Skip to Main Content

++

I. DEFINITION

++

Human parvovirus B19 (PB19) is a small, single-stranded, nonenveloped DNA virus.

++

II. INCIDENCE

++

Infection with PB19 is common worldwide. Infection occurs mostly among school-aged children where the major manifestation is erythema infectiosum (fifth disease). The prevalence of immunoglobulin G (IgG) antibodies directed against PB19 ranges from 15 to 60% in children 6–19 years old. About 35–45% of women of childbearing age do not possess protective IgG antibodies against PB19 and therefore are susceptible to primary infection. The incidence of acute PB19 infection in pregnancy is 3.3–3.8%. Annual seroconversion rates in pregnant women in the United States range from 1 to 1.5%.

++

III. PATHOPHYSIOLOGY

++

The only known natural host cell of PB19 is the human erythroid progenitor cell. PB19 is a potent inhibitor of hematopoiesis. The cellular receptor for PB19 is globoside or P-antigen, which is found on erythrocyte progenitor cells, synovium, placental tissue, fetal myocardium, and endothelial cells. The B19-associated red blood cell aplasia is related to caspase-10–mediated apoptosis of erythrocyte precursors. Infection with PB19 is usually acquired through respiratory droplets, but the virus can also be transmitted by blood or blood products and vertically from mother to fetus. In children and adults, viremia develops 2 days after exposure and reaches its peak at ∼1 week. During the phase of viral replication and shedding, the patient is generally asymptomatic. When the typical rash (characterized by a “slapped cheek” appearance on the face and a “lace-like” erythematous rash on the trunk and extremities) or arthralgias develop, the patient is no longer infectious to others. Symptoms during pregnancy are nonspecific and include a flulike syndrome with a low-grade fever, sore throat, generalized malaise, and headache. Pregnant women rarely develop the characteristic “slapped cheek.” The fetus may become infected during the maternal viremic stage. Because of active erythropoiesis in the fetus with a shortened red-cell life span, marked fetal anemia, high-output cardiac failure, and fetal hydrops may develop. Myocarditis, and less often fetal hepatic infection, may contribute to fetal cardiac failure. Teratogenicity from PB19 has been described in case reports; also, one recent study found high prevalence of trisomy in pregnancy loss ascribable to PB19/erythrovirus infection. Despite that, PB19 is considered nonteratogenic based on large epidemiologic studies.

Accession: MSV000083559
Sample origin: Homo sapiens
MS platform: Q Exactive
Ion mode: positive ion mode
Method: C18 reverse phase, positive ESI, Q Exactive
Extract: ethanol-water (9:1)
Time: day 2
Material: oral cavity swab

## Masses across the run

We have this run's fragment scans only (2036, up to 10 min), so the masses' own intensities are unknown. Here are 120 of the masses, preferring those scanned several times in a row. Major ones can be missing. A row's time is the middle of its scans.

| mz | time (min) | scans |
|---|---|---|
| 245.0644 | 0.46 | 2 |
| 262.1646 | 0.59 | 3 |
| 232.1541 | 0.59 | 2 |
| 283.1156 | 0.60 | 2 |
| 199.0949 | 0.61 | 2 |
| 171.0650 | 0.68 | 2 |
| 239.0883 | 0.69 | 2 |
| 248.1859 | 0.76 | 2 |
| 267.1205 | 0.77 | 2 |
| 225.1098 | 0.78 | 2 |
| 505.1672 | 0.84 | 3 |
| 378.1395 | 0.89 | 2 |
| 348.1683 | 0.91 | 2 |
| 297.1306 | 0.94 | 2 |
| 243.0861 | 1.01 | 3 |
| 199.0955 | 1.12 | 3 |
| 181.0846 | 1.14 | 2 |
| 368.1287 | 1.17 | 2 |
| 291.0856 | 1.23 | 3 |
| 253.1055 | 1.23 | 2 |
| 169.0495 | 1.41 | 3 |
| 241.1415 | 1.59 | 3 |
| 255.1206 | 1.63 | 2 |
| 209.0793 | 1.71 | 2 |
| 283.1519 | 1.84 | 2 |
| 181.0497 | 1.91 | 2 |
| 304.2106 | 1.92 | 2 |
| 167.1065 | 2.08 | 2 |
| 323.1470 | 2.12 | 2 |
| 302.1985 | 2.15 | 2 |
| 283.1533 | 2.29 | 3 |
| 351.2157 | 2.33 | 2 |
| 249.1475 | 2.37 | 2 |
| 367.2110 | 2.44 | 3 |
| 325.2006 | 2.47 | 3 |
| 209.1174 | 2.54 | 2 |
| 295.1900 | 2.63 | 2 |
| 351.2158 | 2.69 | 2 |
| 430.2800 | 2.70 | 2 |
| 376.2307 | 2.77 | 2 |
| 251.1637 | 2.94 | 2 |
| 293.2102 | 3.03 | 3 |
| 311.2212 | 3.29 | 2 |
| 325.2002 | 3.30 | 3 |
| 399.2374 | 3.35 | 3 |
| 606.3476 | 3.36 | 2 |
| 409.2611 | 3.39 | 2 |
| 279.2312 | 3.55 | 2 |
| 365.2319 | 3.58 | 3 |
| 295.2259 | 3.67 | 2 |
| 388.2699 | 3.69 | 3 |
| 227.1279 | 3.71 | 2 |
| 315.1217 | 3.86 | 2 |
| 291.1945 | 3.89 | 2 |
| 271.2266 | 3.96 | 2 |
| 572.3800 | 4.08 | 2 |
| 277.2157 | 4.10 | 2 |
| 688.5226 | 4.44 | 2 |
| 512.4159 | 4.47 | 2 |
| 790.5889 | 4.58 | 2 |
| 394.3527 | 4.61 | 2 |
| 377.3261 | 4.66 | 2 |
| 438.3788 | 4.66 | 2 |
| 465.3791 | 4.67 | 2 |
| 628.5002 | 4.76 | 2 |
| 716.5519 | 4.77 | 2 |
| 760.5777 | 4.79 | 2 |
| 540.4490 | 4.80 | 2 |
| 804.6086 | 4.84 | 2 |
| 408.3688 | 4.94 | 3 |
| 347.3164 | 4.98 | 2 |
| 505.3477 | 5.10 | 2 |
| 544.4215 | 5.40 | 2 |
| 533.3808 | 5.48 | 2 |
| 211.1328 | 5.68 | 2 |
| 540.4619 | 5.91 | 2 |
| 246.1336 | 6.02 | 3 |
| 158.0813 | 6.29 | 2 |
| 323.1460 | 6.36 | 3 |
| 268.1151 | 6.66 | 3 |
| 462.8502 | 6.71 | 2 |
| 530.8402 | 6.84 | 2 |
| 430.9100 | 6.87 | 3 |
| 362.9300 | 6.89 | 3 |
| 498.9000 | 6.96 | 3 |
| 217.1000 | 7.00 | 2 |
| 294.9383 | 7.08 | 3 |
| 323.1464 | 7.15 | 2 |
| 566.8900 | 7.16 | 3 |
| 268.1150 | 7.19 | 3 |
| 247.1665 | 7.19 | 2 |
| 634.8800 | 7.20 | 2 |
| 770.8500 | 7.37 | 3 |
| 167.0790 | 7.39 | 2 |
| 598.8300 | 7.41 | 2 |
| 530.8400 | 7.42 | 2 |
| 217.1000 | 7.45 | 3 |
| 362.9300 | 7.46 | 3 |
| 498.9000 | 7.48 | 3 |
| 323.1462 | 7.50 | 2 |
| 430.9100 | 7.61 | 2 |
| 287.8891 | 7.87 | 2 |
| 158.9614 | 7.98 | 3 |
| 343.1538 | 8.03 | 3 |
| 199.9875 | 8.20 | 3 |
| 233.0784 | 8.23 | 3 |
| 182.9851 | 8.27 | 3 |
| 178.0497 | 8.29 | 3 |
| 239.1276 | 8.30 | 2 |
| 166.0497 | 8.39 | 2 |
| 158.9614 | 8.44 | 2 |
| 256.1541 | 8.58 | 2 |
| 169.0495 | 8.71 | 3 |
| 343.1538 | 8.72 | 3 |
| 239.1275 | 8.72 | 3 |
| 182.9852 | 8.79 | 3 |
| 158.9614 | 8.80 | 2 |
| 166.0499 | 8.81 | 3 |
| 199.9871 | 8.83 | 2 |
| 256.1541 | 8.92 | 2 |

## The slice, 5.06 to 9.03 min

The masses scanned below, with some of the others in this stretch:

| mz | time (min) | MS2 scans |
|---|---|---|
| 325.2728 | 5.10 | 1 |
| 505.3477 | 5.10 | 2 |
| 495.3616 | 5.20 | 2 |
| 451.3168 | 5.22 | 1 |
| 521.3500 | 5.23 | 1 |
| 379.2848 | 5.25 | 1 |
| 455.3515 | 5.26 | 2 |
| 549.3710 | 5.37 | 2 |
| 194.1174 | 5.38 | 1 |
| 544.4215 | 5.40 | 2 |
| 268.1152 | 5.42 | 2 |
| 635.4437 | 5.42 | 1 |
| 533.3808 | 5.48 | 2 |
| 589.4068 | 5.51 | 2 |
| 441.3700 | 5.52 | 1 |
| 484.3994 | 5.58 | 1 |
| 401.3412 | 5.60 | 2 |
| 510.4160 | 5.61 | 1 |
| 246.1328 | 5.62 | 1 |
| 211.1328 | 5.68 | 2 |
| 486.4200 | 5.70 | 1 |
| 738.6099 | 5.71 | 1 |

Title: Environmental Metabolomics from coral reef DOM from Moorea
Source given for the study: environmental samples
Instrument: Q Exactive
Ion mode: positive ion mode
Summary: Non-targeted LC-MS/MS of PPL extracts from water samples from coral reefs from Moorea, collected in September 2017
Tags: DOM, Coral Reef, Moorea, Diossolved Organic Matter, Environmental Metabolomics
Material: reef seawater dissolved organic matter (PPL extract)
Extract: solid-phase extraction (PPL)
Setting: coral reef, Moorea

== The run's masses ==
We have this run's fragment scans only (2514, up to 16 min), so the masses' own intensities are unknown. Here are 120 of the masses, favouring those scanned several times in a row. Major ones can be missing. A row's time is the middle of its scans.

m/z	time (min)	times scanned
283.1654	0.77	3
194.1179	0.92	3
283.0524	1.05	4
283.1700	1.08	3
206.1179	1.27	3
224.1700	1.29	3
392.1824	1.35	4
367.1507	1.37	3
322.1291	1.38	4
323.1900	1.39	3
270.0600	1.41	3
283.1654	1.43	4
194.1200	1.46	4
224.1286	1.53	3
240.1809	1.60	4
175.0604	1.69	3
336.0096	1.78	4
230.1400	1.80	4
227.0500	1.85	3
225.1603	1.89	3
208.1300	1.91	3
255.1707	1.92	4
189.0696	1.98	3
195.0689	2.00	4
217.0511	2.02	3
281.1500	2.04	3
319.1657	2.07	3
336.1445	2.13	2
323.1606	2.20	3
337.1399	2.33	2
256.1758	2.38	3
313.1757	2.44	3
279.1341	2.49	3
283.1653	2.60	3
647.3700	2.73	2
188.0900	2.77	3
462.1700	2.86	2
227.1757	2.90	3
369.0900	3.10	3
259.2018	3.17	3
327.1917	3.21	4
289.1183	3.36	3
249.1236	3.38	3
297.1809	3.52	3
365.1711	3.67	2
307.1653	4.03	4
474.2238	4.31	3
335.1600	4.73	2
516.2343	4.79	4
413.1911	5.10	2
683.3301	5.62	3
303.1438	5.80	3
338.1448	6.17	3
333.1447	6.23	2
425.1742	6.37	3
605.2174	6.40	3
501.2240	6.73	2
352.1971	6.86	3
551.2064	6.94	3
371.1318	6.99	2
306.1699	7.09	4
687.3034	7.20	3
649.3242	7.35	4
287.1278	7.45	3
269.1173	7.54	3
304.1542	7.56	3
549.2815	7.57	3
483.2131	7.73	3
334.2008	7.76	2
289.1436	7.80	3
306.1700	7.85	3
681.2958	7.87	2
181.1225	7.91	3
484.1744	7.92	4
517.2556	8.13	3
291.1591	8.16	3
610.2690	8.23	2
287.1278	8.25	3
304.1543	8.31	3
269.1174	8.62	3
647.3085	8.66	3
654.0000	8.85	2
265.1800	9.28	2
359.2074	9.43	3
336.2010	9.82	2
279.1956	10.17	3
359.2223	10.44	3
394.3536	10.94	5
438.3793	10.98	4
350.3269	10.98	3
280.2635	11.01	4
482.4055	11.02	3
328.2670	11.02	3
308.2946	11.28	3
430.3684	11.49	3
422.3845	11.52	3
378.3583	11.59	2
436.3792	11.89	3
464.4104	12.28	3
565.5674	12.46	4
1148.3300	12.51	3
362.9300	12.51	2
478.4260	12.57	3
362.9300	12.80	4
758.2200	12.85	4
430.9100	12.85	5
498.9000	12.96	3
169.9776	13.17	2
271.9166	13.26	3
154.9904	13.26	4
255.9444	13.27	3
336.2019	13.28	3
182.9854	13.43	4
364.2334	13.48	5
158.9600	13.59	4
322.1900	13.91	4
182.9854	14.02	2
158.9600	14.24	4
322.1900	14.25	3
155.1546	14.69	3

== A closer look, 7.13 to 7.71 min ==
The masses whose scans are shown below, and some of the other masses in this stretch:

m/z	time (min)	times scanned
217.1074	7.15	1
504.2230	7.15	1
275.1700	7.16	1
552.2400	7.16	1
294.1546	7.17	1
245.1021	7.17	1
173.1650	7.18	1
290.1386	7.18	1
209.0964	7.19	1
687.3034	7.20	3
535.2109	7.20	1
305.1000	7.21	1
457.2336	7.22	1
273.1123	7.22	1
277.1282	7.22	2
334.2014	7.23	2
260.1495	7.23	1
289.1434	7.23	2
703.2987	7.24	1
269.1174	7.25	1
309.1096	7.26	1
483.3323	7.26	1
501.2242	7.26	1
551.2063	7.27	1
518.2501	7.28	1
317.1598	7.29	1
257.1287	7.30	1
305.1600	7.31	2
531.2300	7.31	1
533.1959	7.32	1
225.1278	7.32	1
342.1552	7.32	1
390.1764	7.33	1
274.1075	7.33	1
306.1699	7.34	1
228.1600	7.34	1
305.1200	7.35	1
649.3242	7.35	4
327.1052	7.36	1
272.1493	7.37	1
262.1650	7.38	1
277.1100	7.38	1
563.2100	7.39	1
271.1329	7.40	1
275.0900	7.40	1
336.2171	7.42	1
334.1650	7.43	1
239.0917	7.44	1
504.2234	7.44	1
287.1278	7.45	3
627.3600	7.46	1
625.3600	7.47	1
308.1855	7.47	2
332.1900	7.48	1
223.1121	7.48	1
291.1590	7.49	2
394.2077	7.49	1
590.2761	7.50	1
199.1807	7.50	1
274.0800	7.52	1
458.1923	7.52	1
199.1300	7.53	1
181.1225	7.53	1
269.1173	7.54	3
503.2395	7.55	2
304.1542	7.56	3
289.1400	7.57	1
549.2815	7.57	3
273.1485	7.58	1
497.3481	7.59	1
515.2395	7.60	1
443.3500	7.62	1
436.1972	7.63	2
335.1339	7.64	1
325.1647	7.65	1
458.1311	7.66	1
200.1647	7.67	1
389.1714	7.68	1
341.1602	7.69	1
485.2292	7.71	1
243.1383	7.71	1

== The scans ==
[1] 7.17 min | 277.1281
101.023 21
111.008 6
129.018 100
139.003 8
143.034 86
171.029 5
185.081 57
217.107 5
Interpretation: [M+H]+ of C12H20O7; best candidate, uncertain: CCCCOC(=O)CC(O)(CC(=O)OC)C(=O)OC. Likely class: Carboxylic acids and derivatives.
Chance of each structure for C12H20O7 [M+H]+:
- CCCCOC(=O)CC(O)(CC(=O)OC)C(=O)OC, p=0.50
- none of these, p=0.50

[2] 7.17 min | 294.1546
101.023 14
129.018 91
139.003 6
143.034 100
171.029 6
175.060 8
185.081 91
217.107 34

++

IV. RISK FACTORS

++

The risk of acquiring PB19 infection during pregnancy is highest in schoolteachers, day care workers, and women who have school-aged children at home.

++

V. CLINICAL PRESENTATION

++

  1. During pregnancy. The mother may report a history of exposure to a child with erythema infectiosum. More commonly, the mother does not recall such exposure and the diagnosis is made based on ultrasound findings. Fortunately, most maternal infections are associated with normal pregnancy outcomes. The overall risk of adverse outcomes after primary infection is probably <10% despite transplacental transmission rate of 33–50%. Adverse outcomes include the following:

    1. Fetal death. Infection in the first trimester may result in fetal loss or miscarriage. ...

Want remote access to your institution's subscription?

Sign in to your MyAccess profile while you are actively authenticated on this site via your institution (you will be able to verify this by looking at the top right corner of the screen - if you see your institution's name, you are authenticated). Once logged in to your MyAccess profile, you will be able to access your institution's subscription for 90 days from any location. You must be logged in while authenticated at least once every 90 days to maintain this remote access.

Ok

About MyAccess

If your institution subscribes to this resource, and you don't have a MyAccess profile, please contact your library's reference desk for information on how to gain access to this resource from off-campus.

Subscription Options

AccessPediatrics Full Site: One-Year Subscription

Connect to the full suite of AccessPediatrics content and resources including 20+ textbooks such as Rudolph’s Pediatrics and The Pediatric Practice series, high-quality procedural videos, images, and animations, interactive board review, an integrated pediatric drug database, and more.

$595 USD
Buy Now

Pay Per View: Timed Access to all of AccessPediatrics

24 Hour Subscription $34.95

Buy Now

48 Hour Subscription $54.95

Buy Now

Pop-up div Successfully Displayed

This div only appears when the trigger link is hovered over. Otherwise it is hidden from view.